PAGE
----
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3 Legends Who Danced Like No One Was Watching

Nijinsky in costume for Afternoon of a Faun. Photo by Baron Adolf De Meyer, courtesy of the New York Public Library

Dance history is inundated with risk-takers, but these three legends took it to a whole other level, pushing the boundaries of what was possible. For today's #ThrowbackThursday, take a moment to remember these three iconic figures.


Vaslav Nijinsky: 1890–1950

Russian ballet dancer and choreographer Vaslav Nijinsky helped usher in a new era of ballet. He redefined the male presence in classical ballet, bringing athleticism and range to what had previously been a supporting role. His controversial choreographic works, like The Rite of Spring and Afternoon of a Faun, are now considered some of the first contemporary ballets.

Did you know that, during the first rehearsals of The Rite of Spring, the dancers became so frustrated counting Stravinsky's score that they threatened to quit?

Kazuo Ohno: 1906–2010

Butoh, or the "dance of utter darkness," was created in the 1950s by Japanese artists Tatsumi Hijikata and Kazuo Ohno. Marked by distorted body shapes and taboo subject matter, butoh combines elements of theater, German expressionism and modern dance with facets of traditional Japanese dance forms. Ohno adopted an androgynous persona onstage, dressing in both male and female costumes, to highlight transformation and mask his own identity.

Kazuo Ohno in Admiring La Argentina. Photo by Naoya Ikegami, courtesy of Kazuo Ohno Dance Studio

In La Argentina Sho (Admiring La Argentina), an hour-long solo, Ohno transformed into many different characters, from female to male and back again, in homage to Antonia Mercé, a Spanish dancer.

Yvonne Rainer: b. 1934

Yvonne Rainer is a NYC–based choreographer who was a leading member of Judson Dance Theater, the 1960s avant-garde dance collective. In 1965 Rainer wrote her famous "No Manifesto," a public dismissal of the qualities that exemplified then-current concert dance styles: spectacle, glamour, virtuosity. Her resulting choreographic work, Trio A (1966), epitomized the minimalist aesthetic of postmodern dance.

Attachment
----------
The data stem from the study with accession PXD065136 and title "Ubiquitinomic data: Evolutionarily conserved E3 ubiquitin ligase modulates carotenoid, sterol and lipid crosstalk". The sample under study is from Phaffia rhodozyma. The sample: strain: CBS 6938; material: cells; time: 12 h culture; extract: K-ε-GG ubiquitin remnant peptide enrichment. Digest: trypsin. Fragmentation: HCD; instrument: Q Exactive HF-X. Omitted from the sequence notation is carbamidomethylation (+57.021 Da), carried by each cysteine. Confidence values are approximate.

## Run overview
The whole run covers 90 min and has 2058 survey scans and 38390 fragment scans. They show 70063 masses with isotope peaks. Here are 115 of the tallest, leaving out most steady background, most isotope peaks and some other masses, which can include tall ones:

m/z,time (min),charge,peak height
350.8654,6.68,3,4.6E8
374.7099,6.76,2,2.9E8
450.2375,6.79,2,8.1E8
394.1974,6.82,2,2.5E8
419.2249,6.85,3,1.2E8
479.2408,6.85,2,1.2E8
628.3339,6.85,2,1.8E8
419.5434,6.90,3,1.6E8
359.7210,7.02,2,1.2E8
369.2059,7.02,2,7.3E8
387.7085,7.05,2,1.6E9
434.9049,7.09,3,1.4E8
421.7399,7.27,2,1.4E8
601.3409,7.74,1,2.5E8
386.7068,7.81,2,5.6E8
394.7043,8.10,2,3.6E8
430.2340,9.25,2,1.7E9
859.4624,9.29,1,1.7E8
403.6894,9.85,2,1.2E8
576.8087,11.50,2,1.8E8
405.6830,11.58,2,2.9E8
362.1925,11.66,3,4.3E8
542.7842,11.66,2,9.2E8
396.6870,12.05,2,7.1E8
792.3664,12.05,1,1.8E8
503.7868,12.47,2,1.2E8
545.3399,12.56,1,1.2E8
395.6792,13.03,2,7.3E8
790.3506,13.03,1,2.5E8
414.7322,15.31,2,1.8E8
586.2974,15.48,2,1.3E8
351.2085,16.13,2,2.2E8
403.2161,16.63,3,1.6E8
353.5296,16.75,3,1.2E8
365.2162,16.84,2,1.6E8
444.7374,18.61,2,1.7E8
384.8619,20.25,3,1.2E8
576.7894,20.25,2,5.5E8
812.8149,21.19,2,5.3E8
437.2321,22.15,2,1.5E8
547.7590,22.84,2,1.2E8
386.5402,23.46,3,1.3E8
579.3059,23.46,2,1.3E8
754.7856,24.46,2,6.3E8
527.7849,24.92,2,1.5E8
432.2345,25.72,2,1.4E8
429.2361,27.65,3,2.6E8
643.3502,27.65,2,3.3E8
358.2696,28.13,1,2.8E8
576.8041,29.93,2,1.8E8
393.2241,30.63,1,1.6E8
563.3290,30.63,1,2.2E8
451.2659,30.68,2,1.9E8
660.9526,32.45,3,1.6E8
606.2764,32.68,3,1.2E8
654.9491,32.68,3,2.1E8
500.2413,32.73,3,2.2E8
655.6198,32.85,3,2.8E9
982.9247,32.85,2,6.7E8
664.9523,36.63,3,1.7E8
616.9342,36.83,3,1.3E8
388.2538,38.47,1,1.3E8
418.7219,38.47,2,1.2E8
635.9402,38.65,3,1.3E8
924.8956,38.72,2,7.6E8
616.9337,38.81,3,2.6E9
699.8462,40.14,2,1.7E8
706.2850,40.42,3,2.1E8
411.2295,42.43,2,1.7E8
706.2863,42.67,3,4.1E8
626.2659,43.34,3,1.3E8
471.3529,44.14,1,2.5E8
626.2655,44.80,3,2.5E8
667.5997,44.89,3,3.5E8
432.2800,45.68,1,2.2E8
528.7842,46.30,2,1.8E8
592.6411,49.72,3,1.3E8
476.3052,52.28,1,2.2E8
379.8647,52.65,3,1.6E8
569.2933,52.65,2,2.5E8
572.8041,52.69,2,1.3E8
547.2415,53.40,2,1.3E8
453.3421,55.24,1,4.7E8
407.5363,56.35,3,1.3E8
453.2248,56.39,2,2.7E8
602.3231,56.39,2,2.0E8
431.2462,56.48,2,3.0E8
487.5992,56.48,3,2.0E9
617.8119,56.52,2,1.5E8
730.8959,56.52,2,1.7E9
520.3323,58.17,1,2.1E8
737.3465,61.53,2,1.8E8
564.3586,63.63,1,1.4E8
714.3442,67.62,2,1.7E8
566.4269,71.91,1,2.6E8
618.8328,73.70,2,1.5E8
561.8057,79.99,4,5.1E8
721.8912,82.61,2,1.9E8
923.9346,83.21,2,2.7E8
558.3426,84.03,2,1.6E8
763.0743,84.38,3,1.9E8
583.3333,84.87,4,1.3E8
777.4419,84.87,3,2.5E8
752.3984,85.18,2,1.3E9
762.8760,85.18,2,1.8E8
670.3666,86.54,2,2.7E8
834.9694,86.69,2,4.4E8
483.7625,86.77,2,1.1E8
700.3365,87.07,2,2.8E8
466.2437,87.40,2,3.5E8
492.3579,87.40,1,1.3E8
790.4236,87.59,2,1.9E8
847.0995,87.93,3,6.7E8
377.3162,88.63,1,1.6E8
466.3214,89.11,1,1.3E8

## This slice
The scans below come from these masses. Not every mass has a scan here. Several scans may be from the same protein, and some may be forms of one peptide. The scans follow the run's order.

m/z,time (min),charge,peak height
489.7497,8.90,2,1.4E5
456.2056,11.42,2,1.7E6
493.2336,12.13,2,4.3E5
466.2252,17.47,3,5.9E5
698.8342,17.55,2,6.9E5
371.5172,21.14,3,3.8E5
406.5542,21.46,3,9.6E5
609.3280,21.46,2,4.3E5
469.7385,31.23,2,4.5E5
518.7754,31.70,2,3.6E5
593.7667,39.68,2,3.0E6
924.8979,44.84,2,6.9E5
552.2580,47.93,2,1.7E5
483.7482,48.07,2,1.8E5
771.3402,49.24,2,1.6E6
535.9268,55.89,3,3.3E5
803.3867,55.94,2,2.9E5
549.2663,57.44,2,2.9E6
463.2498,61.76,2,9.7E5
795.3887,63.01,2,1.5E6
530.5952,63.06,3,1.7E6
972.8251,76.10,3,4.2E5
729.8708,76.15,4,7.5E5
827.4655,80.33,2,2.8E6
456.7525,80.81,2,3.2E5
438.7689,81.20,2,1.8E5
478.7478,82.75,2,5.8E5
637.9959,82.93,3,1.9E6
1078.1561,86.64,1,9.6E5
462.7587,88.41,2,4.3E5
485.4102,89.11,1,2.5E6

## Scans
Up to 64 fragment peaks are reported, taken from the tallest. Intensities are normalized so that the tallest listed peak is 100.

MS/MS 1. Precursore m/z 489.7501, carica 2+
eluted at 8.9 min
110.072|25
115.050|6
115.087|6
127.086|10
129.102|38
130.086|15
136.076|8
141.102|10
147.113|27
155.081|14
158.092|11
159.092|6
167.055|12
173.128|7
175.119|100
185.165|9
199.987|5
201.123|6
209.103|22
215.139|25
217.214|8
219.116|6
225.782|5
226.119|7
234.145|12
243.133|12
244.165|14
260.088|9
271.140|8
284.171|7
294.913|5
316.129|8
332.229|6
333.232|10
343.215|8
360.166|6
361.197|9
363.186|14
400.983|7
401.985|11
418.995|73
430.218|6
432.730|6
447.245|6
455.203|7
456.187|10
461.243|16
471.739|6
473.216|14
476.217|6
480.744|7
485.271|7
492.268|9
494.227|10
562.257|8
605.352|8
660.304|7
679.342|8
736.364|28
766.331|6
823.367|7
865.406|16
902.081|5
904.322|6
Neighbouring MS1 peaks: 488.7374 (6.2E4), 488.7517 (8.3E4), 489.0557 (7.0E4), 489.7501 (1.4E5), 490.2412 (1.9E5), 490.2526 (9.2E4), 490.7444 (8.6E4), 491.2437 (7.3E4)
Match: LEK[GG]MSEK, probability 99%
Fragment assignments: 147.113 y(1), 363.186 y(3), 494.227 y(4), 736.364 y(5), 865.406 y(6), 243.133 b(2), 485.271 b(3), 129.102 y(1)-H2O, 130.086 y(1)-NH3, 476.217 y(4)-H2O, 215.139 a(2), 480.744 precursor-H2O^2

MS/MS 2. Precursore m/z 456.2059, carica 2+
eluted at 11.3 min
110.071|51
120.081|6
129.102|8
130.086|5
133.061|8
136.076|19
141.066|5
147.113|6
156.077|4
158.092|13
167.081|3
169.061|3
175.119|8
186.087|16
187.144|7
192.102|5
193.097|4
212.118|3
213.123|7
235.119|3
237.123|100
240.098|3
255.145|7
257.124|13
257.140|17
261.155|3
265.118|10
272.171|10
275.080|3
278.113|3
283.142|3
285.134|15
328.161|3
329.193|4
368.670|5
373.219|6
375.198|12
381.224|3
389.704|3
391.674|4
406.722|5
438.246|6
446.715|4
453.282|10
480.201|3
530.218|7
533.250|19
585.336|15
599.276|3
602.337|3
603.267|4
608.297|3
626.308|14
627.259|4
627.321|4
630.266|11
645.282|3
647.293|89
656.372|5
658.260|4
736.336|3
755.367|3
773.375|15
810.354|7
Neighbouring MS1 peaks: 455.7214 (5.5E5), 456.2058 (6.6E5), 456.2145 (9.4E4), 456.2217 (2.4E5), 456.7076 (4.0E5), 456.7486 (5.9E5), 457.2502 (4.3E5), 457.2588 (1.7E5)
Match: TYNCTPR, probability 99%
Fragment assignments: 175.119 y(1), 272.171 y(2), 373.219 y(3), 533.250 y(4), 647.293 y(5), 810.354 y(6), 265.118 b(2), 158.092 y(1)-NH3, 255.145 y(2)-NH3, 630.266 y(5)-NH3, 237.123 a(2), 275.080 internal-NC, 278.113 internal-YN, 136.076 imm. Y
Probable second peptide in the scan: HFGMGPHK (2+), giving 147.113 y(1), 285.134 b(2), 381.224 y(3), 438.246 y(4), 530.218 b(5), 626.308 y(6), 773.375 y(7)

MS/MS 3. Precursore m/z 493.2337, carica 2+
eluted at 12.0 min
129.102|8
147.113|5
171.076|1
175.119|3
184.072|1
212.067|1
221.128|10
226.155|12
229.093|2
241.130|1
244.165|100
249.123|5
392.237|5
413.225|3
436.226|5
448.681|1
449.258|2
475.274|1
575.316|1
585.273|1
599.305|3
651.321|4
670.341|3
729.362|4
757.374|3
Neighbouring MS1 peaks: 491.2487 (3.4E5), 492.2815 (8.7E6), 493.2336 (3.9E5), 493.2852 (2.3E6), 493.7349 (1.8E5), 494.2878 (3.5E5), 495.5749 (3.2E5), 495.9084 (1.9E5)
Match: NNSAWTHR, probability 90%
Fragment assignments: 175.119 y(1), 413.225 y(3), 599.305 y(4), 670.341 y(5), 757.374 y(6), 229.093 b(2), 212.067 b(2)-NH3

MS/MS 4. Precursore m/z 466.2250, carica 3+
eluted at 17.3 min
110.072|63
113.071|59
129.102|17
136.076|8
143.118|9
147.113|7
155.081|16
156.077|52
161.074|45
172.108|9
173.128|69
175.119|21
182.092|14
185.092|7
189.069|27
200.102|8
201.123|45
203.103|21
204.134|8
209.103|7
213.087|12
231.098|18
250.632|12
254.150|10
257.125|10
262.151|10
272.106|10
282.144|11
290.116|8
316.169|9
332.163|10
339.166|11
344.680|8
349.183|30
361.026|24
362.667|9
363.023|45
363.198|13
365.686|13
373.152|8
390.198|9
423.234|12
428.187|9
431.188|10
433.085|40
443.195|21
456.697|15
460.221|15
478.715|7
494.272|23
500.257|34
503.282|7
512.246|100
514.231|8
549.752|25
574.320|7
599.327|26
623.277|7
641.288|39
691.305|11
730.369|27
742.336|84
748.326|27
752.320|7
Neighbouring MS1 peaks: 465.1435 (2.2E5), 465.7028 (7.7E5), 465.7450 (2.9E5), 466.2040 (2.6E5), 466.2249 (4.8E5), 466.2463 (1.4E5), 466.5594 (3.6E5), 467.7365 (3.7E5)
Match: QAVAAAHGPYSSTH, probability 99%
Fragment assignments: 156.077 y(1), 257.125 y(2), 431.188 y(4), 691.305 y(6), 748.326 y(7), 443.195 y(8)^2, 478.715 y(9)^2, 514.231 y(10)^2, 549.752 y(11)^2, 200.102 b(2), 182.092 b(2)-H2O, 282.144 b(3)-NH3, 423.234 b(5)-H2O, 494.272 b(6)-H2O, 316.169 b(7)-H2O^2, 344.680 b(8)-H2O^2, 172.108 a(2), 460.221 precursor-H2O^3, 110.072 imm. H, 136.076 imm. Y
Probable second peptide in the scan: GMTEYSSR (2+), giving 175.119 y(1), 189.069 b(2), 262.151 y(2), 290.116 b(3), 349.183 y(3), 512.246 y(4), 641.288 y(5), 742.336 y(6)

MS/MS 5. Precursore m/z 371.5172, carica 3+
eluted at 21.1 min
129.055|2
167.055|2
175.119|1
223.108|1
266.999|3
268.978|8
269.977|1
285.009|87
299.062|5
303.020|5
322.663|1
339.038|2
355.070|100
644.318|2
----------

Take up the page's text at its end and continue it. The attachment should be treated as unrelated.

Rainer in Trio A. Photo by Herbert Migdoll, courtesy of Dance Magazine archives

Rainer and her Judson Dance Theater cohort believed that any movement could be considered dance. They sought to eliminate hierarchy, shift the focus from product to process and view the body purely as an instrument to perform movement.
Studio Owners
Courtesy Tonawanda Dance Arts

If you're considering starting a summer program this year, you're likely not alone. Summer camp and class options are a tried-and-true method for paying your overhead costs past June—and, done well, could be a vehicle for making up for lost 2020 profits.

Plus, they might take on extra appeal for your studio families this year. Those struggling financially due to the pandemic will be in search of an affordable local programming option rather than an expensive, out-of-town intensive. And with summer travel still likely in question this spring as July and August plans are being made, your studio's local summer training option remains a safe bet.

The keys to profitable summer programming? Figuring out what type of structure will appeal most to your studio clientele, keeping start-up costs low—and, ideally, converting new summer students into new year-round students.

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Dancer Diary
Claire, McAdams, courtesy Houston Ballet

Former Houston Ballet dancer Chun Wai Chan has always been destined for New York City Ballet.

While competing at Prix de Lausanne in 2010, he was offered summer program scholarships at both the School of American Ballet and Houston Ballet. However, because two of the competition's winners that year were Houston Ballet's Aaron Sharratt and Liao Xiang, dancers Chan idolized, he turned down SAB. He joined Houston Ballet II in 2010, the main company's corps de ballet in 2012, and was promoted to principal in 2017. Oozing confidence and technical prowess, Chan was a Houston favorite, and even landed himself a spot on Dance Magazine's "25 to Watch."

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Music
Mary Mallaney/USC Glorya Kaufman School of Dance, courtesy Osato

In most classes, dancers are encouraged to count the music, and dance with it—emphasizing accents and letting the rhythm of a song guide them.

But Marissa Osato likes to give her students an unexpected challenge: to resist hitting the beats.

In her contemporary class at EDGE Performing Arts Center in Los Angeles (which is now closed, until they find a new space), she would often play heavy trap music. She'd encourage her students to find the contrast by moving in slow, fluid, circular patterns, daring them to explore the unobvious interpretation of the steady rhythms.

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